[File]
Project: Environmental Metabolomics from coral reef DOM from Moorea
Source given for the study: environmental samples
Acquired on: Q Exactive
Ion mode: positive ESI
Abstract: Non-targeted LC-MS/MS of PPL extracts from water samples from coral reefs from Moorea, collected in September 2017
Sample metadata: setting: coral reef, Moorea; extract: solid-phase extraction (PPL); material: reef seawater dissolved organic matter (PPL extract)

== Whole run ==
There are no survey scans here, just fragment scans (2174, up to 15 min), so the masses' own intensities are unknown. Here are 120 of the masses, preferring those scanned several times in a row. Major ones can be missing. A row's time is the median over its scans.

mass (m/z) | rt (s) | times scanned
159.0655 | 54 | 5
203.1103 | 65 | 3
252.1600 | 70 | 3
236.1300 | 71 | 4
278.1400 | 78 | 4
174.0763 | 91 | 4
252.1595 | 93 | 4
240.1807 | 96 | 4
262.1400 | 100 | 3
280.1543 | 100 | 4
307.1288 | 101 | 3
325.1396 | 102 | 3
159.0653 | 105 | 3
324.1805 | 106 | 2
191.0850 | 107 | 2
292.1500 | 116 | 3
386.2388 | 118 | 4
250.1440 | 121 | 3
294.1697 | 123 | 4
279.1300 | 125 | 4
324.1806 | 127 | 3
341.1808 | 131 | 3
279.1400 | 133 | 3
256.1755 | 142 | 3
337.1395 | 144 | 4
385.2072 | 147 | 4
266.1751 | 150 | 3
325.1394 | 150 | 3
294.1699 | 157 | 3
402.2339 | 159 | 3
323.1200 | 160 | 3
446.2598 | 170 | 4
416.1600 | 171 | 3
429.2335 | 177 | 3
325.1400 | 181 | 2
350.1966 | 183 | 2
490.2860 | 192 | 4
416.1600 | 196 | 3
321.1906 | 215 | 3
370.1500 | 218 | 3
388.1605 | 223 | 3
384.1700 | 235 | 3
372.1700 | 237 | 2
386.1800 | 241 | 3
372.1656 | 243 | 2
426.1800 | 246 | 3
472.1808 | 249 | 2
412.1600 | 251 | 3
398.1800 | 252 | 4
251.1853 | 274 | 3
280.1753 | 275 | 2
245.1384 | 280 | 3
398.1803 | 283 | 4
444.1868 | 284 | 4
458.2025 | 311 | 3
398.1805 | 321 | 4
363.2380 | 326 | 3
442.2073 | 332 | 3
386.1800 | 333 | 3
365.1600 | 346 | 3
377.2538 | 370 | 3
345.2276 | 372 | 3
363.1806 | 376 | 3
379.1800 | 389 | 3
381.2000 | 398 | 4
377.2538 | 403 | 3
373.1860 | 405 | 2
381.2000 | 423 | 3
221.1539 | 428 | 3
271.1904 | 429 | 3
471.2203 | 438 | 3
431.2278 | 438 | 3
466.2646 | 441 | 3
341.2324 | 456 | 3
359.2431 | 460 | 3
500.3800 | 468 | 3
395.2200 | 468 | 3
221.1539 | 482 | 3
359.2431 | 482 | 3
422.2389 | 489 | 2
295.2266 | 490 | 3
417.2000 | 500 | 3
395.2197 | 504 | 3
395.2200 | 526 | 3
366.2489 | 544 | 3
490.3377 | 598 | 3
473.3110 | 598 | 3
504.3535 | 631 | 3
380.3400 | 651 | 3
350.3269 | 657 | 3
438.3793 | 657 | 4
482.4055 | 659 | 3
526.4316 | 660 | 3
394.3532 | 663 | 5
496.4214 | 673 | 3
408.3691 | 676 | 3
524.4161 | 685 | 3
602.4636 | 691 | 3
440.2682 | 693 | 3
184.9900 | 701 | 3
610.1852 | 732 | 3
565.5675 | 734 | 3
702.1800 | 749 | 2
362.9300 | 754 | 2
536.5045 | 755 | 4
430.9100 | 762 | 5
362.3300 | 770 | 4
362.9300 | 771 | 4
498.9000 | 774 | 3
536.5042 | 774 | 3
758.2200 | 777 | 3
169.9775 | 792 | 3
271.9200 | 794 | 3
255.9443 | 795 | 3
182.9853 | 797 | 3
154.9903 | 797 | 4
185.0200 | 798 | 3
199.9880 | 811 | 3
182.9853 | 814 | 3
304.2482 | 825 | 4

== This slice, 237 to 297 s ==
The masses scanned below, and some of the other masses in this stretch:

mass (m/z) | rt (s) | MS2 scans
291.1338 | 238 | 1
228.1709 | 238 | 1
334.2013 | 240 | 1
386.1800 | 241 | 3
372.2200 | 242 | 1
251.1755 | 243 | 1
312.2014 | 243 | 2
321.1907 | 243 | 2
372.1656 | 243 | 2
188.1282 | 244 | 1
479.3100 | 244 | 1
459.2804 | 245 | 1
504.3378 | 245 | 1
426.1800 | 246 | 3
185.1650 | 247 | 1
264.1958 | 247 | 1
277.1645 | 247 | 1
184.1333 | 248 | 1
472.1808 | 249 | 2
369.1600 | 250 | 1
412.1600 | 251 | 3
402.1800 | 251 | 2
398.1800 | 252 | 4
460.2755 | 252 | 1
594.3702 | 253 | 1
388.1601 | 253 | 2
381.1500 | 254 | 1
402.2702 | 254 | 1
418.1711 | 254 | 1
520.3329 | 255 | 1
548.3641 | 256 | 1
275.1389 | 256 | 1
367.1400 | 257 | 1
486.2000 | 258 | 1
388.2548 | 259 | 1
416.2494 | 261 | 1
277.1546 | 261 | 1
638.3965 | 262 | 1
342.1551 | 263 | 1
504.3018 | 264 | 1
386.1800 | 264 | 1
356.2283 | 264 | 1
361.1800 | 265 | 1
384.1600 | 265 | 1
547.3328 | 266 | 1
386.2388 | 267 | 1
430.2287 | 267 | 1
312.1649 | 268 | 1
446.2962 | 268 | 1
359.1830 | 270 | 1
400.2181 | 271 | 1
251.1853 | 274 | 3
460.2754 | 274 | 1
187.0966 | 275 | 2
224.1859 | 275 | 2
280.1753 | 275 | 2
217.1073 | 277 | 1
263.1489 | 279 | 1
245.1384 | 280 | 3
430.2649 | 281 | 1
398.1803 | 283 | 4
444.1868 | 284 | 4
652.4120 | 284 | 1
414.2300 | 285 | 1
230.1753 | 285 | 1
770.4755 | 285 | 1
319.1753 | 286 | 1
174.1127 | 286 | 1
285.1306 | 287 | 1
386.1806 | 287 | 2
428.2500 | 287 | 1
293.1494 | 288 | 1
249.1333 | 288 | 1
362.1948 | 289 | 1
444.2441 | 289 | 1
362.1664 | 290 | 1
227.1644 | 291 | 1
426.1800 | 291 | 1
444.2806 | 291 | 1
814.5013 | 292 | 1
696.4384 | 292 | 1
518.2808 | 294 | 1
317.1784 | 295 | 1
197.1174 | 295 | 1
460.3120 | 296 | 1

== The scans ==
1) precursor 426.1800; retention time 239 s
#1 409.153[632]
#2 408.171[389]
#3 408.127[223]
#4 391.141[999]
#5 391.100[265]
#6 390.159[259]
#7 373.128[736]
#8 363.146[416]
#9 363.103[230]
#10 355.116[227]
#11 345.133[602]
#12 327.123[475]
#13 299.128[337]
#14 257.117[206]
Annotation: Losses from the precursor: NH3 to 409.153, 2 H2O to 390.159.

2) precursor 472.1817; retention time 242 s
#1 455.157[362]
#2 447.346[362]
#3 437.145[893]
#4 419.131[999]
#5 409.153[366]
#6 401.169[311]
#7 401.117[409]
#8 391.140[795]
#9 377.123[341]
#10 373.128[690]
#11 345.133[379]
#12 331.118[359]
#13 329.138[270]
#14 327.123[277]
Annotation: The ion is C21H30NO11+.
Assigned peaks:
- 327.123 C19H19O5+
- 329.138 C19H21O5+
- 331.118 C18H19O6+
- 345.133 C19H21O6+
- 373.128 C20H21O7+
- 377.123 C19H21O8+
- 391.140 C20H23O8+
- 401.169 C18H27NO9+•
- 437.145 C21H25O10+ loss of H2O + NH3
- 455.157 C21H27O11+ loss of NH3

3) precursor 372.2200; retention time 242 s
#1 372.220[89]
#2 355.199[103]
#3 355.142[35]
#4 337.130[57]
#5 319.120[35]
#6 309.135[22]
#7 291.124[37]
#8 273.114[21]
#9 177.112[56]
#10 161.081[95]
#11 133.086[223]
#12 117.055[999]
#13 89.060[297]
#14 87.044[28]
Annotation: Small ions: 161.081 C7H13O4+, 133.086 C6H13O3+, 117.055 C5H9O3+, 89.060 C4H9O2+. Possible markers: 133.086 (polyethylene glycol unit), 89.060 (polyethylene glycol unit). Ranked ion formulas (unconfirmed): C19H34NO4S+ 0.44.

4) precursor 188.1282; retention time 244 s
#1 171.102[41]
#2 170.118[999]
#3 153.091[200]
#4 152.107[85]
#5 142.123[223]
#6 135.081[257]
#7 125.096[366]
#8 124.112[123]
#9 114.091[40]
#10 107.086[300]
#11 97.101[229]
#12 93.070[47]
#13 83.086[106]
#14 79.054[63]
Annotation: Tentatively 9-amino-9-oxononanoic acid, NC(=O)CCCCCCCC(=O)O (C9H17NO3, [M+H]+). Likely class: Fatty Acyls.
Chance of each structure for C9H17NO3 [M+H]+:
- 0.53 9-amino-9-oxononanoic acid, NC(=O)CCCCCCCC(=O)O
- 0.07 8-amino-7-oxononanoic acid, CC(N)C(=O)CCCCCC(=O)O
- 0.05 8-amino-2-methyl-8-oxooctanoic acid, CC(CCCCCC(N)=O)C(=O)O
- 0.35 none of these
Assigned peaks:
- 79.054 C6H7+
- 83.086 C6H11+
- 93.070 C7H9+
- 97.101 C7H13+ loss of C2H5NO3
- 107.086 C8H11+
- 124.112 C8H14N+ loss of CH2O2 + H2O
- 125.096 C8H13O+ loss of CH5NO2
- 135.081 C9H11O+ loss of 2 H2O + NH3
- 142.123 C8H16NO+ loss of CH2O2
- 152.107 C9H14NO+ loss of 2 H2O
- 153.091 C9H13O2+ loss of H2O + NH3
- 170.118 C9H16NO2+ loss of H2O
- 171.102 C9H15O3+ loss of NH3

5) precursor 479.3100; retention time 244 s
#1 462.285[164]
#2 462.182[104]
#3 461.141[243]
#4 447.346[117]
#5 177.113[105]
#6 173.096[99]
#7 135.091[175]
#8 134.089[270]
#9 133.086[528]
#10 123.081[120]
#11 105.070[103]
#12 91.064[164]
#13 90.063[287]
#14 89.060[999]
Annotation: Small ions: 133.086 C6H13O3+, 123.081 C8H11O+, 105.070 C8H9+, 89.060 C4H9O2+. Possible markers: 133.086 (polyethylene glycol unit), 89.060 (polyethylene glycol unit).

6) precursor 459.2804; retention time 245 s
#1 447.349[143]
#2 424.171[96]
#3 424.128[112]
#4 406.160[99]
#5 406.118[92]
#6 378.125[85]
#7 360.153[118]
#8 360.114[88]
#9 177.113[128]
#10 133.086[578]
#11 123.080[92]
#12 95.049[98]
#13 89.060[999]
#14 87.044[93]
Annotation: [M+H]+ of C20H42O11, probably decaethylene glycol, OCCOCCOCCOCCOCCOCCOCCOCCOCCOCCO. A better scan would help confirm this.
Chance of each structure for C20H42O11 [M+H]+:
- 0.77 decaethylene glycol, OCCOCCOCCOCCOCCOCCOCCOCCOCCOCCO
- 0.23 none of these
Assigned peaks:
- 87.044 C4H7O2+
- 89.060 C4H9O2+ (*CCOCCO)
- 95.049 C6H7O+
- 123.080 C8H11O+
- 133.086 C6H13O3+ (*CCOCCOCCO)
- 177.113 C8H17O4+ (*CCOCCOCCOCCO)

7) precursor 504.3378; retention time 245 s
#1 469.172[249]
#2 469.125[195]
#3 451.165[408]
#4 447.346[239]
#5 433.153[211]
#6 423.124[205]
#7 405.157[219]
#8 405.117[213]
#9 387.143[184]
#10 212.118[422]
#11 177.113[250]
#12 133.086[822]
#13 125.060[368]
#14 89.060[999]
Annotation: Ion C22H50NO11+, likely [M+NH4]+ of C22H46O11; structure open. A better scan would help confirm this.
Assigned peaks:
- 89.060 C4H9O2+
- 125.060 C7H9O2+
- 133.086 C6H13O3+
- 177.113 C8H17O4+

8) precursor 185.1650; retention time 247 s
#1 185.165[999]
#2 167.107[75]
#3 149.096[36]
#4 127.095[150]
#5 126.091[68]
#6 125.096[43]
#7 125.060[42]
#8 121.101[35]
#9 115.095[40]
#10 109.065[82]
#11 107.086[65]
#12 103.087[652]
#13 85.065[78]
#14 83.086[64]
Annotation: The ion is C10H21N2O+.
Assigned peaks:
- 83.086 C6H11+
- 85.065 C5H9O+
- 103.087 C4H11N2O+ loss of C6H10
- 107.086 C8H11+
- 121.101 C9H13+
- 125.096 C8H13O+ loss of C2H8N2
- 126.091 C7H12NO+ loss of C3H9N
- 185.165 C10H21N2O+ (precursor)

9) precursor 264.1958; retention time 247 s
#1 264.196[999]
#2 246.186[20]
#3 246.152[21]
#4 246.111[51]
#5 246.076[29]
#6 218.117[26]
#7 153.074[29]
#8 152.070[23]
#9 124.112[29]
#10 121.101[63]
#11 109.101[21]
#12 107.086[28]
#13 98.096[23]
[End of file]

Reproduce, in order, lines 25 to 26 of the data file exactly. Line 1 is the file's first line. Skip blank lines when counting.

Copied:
292.1500 | 116 | 3
386.2388 | 118 | 4